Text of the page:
How To Love Someone With Depression

How To Love Someone With Depression


Somewhere in your relationships, someone
is depressed. How to love someone with depression? Let’s get into that today? You
know, as we came up with this particular title I was thinking, “Does that mean how
do you love someone when you’re depressed?” Because that might be a good topic to take on. Or does it mean how to love someone who has a depression, who’s
experiencing depression. That’s kind of the direction that I’m thinking to go
with this. Because that’s probably why we’re here. Although, I think that there’s
some value to thinking about that both ways. Because we all experience it.
Maybe that’s the first point that I have to make today is that, “this is a very
common thing to experience.” And it’s not, you know, if I’m depressed, it’s when I’m
depressed. Because we all go through that. It’s a common human experience.
Now when depression becomes a little more ingrained or chronic, it tends to
affect social interactions, it tends to affect the way that we can interact with
people. And I’ve had a lot of experience dealing with people who are experiencing
depression. Here’s a few things that I’ve learned. We’re going to turn down a few
things that might naturally come up in our interactions with people. We’re going
to turn up a few things. Think of this kind of like a volume knob, we’re going
to turn it down or we’re going to turn it up, okay? With that idea in mind, what
do we want to turn down the first thing? I think this is huge folks. The first
thing we want to turn down is judgment. Judgment shows up in a lot of different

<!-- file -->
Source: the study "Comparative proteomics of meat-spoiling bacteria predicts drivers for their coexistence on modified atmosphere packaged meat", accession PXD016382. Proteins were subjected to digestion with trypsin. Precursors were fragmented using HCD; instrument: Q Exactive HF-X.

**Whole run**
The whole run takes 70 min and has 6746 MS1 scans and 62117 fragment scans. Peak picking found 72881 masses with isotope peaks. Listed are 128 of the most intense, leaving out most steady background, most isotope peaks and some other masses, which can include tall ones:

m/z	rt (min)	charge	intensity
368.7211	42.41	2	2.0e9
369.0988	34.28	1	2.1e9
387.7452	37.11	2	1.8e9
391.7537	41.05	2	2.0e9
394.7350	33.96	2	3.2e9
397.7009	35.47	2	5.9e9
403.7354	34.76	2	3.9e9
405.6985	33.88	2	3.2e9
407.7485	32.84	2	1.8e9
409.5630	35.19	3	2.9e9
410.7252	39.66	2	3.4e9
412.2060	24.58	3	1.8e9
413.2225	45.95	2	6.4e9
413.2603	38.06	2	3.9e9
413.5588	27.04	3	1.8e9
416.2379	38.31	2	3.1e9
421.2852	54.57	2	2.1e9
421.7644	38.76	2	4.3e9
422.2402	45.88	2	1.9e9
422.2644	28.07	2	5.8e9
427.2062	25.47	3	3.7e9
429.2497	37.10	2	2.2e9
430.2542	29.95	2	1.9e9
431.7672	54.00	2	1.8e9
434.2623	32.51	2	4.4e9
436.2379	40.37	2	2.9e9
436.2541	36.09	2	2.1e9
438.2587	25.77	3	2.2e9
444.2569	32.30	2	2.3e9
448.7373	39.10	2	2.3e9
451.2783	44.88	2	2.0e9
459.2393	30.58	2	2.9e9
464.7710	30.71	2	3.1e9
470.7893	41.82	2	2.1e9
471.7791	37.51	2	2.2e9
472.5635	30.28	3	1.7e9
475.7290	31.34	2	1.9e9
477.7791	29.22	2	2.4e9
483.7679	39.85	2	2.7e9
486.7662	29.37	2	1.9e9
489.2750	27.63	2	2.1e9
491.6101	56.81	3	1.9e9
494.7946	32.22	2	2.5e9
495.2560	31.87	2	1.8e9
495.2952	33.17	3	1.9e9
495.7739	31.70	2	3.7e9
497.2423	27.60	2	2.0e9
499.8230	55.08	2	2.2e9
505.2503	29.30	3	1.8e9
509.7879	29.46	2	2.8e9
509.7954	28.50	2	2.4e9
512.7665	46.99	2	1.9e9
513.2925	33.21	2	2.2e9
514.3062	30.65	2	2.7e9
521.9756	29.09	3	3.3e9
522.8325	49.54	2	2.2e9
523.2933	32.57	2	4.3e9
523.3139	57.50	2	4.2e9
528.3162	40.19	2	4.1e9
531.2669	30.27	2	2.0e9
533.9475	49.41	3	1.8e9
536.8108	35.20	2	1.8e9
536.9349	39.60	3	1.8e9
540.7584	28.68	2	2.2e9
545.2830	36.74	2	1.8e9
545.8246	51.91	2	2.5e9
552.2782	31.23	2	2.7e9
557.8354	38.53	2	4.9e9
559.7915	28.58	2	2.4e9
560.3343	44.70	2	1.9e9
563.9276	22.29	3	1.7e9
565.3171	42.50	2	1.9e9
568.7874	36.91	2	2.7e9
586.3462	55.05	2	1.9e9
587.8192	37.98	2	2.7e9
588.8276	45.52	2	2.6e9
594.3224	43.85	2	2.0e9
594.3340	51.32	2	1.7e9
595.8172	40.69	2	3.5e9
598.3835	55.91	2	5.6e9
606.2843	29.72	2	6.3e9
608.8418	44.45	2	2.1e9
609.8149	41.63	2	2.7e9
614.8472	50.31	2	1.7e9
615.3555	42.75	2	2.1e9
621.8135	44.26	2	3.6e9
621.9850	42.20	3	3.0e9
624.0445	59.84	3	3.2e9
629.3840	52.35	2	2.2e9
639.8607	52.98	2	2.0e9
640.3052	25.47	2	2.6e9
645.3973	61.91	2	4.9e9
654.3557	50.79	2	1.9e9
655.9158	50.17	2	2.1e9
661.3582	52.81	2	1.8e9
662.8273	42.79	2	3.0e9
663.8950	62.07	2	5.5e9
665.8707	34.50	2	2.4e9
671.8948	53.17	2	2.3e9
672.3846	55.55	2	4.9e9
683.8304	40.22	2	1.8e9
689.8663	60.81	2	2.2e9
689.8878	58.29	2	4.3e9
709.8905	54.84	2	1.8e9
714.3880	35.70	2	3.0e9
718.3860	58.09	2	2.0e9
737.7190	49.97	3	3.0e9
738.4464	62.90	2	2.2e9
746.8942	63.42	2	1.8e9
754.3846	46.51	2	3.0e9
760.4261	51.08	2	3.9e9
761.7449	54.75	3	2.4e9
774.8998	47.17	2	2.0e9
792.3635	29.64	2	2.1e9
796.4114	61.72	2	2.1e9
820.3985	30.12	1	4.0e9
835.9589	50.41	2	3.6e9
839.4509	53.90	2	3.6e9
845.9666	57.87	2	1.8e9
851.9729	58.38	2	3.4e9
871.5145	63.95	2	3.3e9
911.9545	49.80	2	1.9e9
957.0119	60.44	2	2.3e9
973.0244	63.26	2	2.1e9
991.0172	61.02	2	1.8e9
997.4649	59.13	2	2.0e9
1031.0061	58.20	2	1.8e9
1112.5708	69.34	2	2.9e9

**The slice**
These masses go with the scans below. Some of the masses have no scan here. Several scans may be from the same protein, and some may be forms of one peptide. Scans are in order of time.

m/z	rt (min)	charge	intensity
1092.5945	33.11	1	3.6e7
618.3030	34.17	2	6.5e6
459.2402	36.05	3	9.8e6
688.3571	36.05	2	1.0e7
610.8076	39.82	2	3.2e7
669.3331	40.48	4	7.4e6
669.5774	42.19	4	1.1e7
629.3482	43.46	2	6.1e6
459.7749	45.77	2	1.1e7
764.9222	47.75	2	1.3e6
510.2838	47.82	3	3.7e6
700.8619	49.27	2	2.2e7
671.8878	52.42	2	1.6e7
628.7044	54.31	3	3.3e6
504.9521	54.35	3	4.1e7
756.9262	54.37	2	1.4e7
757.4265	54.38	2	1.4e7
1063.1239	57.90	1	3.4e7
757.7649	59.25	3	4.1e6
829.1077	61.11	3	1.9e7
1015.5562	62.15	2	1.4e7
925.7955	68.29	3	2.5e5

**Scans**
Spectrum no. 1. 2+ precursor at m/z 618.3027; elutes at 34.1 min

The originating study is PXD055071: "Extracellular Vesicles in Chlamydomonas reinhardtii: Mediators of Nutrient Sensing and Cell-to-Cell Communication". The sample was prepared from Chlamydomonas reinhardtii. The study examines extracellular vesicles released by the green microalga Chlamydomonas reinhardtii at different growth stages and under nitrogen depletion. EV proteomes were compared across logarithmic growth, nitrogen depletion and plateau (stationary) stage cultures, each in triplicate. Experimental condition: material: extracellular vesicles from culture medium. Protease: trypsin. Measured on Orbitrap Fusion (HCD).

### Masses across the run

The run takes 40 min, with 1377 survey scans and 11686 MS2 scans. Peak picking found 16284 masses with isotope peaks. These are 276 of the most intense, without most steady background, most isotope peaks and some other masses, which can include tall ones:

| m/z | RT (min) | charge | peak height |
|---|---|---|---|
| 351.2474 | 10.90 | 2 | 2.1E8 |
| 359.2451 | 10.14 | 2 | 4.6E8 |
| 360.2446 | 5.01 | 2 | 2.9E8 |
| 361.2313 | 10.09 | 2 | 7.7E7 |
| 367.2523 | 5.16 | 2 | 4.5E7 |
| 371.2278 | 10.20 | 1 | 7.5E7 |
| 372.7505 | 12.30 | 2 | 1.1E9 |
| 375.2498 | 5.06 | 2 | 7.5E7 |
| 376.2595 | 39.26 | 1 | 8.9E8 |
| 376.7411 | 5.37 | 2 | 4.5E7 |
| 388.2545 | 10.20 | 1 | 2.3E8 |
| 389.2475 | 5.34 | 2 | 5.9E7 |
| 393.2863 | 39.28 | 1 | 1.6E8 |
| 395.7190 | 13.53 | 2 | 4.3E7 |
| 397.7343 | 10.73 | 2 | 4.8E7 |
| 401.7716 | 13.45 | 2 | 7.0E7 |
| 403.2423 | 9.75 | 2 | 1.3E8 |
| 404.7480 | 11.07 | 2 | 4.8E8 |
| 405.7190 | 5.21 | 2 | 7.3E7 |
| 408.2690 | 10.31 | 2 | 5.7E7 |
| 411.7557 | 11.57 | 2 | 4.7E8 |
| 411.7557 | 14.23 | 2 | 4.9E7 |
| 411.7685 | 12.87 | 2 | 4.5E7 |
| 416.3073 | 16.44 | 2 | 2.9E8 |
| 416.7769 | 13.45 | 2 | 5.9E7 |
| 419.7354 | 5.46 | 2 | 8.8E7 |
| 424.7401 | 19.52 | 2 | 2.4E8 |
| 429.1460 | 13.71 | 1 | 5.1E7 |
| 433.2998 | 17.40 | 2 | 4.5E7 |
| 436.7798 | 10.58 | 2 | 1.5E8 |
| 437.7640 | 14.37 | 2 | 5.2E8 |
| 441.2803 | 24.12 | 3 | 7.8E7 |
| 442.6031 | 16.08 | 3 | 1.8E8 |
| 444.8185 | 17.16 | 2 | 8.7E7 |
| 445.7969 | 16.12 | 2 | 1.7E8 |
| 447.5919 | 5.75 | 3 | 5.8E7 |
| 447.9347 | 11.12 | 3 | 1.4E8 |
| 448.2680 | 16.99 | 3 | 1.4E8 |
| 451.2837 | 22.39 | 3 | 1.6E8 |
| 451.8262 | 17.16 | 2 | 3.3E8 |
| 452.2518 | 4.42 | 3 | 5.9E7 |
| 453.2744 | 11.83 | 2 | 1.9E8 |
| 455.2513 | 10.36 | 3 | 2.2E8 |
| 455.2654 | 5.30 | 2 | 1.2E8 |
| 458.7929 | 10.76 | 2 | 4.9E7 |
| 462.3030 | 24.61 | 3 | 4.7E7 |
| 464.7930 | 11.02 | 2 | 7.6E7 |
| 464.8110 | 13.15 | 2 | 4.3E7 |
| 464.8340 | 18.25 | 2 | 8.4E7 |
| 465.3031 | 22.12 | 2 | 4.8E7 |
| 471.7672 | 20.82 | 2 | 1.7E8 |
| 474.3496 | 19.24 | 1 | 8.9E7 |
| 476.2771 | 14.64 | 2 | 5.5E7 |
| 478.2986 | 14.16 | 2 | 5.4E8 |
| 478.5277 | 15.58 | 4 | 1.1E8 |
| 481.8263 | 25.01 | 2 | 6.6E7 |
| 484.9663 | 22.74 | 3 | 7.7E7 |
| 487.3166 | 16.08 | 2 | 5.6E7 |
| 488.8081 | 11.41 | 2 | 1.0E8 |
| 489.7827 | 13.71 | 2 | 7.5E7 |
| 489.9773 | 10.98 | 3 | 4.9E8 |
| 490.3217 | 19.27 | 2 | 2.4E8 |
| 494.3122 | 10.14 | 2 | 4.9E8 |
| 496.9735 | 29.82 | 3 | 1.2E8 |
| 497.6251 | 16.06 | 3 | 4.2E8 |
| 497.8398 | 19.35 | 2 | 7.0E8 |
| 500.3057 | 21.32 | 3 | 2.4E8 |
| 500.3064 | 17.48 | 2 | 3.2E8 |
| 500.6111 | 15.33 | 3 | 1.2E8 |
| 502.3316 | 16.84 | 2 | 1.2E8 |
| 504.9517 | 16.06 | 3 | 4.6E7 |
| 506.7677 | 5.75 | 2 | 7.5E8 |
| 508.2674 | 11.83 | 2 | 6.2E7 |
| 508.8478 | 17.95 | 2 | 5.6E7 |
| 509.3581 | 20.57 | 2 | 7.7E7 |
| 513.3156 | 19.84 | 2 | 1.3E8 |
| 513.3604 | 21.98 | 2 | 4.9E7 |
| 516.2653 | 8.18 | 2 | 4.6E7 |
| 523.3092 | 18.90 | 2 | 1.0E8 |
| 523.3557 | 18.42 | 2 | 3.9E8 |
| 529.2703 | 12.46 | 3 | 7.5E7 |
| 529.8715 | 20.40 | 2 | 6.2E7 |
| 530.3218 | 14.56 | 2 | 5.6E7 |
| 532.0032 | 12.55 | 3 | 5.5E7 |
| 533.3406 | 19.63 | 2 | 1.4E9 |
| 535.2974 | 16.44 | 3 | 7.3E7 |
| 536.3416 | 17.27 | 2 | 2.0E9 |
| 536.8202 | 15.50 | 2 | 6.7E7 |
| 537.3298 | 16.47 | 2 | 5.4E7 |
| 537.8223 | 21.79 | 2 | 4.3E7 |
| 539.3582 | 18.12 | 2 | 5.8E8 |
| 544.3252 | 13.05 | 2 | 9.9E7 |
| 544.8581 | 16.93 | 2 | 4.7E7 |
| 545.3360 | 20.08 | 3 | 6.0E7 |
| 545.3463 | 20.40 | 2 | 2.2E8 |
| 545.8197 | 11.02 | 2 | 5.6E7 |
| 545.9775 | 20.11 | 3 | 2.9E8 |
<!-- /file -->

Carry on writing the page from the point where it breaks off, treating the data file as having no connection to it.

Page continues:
ways. Primarily in opinions. And we’re not always aware of our opinions. Notice that
you have them. Even the fact that we’re talking about how to love someone with
depression implies that, “Okay, there’s something different about folks who are
experiencing depression and I need to show up differently
for them.” Even that is a judgment and although it might be mild, it affects the
way that we show up and the impact that we have in that relationship. So, we want
to turn that down. We do that first by being aware of it and any prejudices or
opinions that we’re carrying in our own heart and mind. And just tone that down.
Let’s approach this person as a person, as a friend, as a brother, as a sister, as
someone that we care about and already love. Without getting too hung up on the
title or the diagnosis or the characterization or category that we
would put that person in. Turn down the judgment. As we’re turning down the
judgmentm we want to turn up the volume on being authentic. I’ll put authenticity
here. Being real, being yourself. Not trying to pretend anything but just
showing up as an authentic genuine person. I think we all crave that
authenticity. And along with this goes some vulnerability. As we’re turning up
the authenticity, turn up the vulnerability as well.
Vulnerability is being willing to be open and to share things that might be a
little bit sensitive. It’s not just this person that you’re interacting with who
has stuff going on in their life. You do too. And it’s okay to open up a little
bit about that and be vulnerable and be authentic. Vulnerability I think is the
thing that we all crave in an interaction or communication. It’s also
one of the things we’re most hesitant to offer or give. So, let’s turn up the
volume on being authentic. Going right along with that. We’re going to turn down
the advice. Notice when you’re interacting with someone, especially if
they’re struggling, if they’re having a hard time,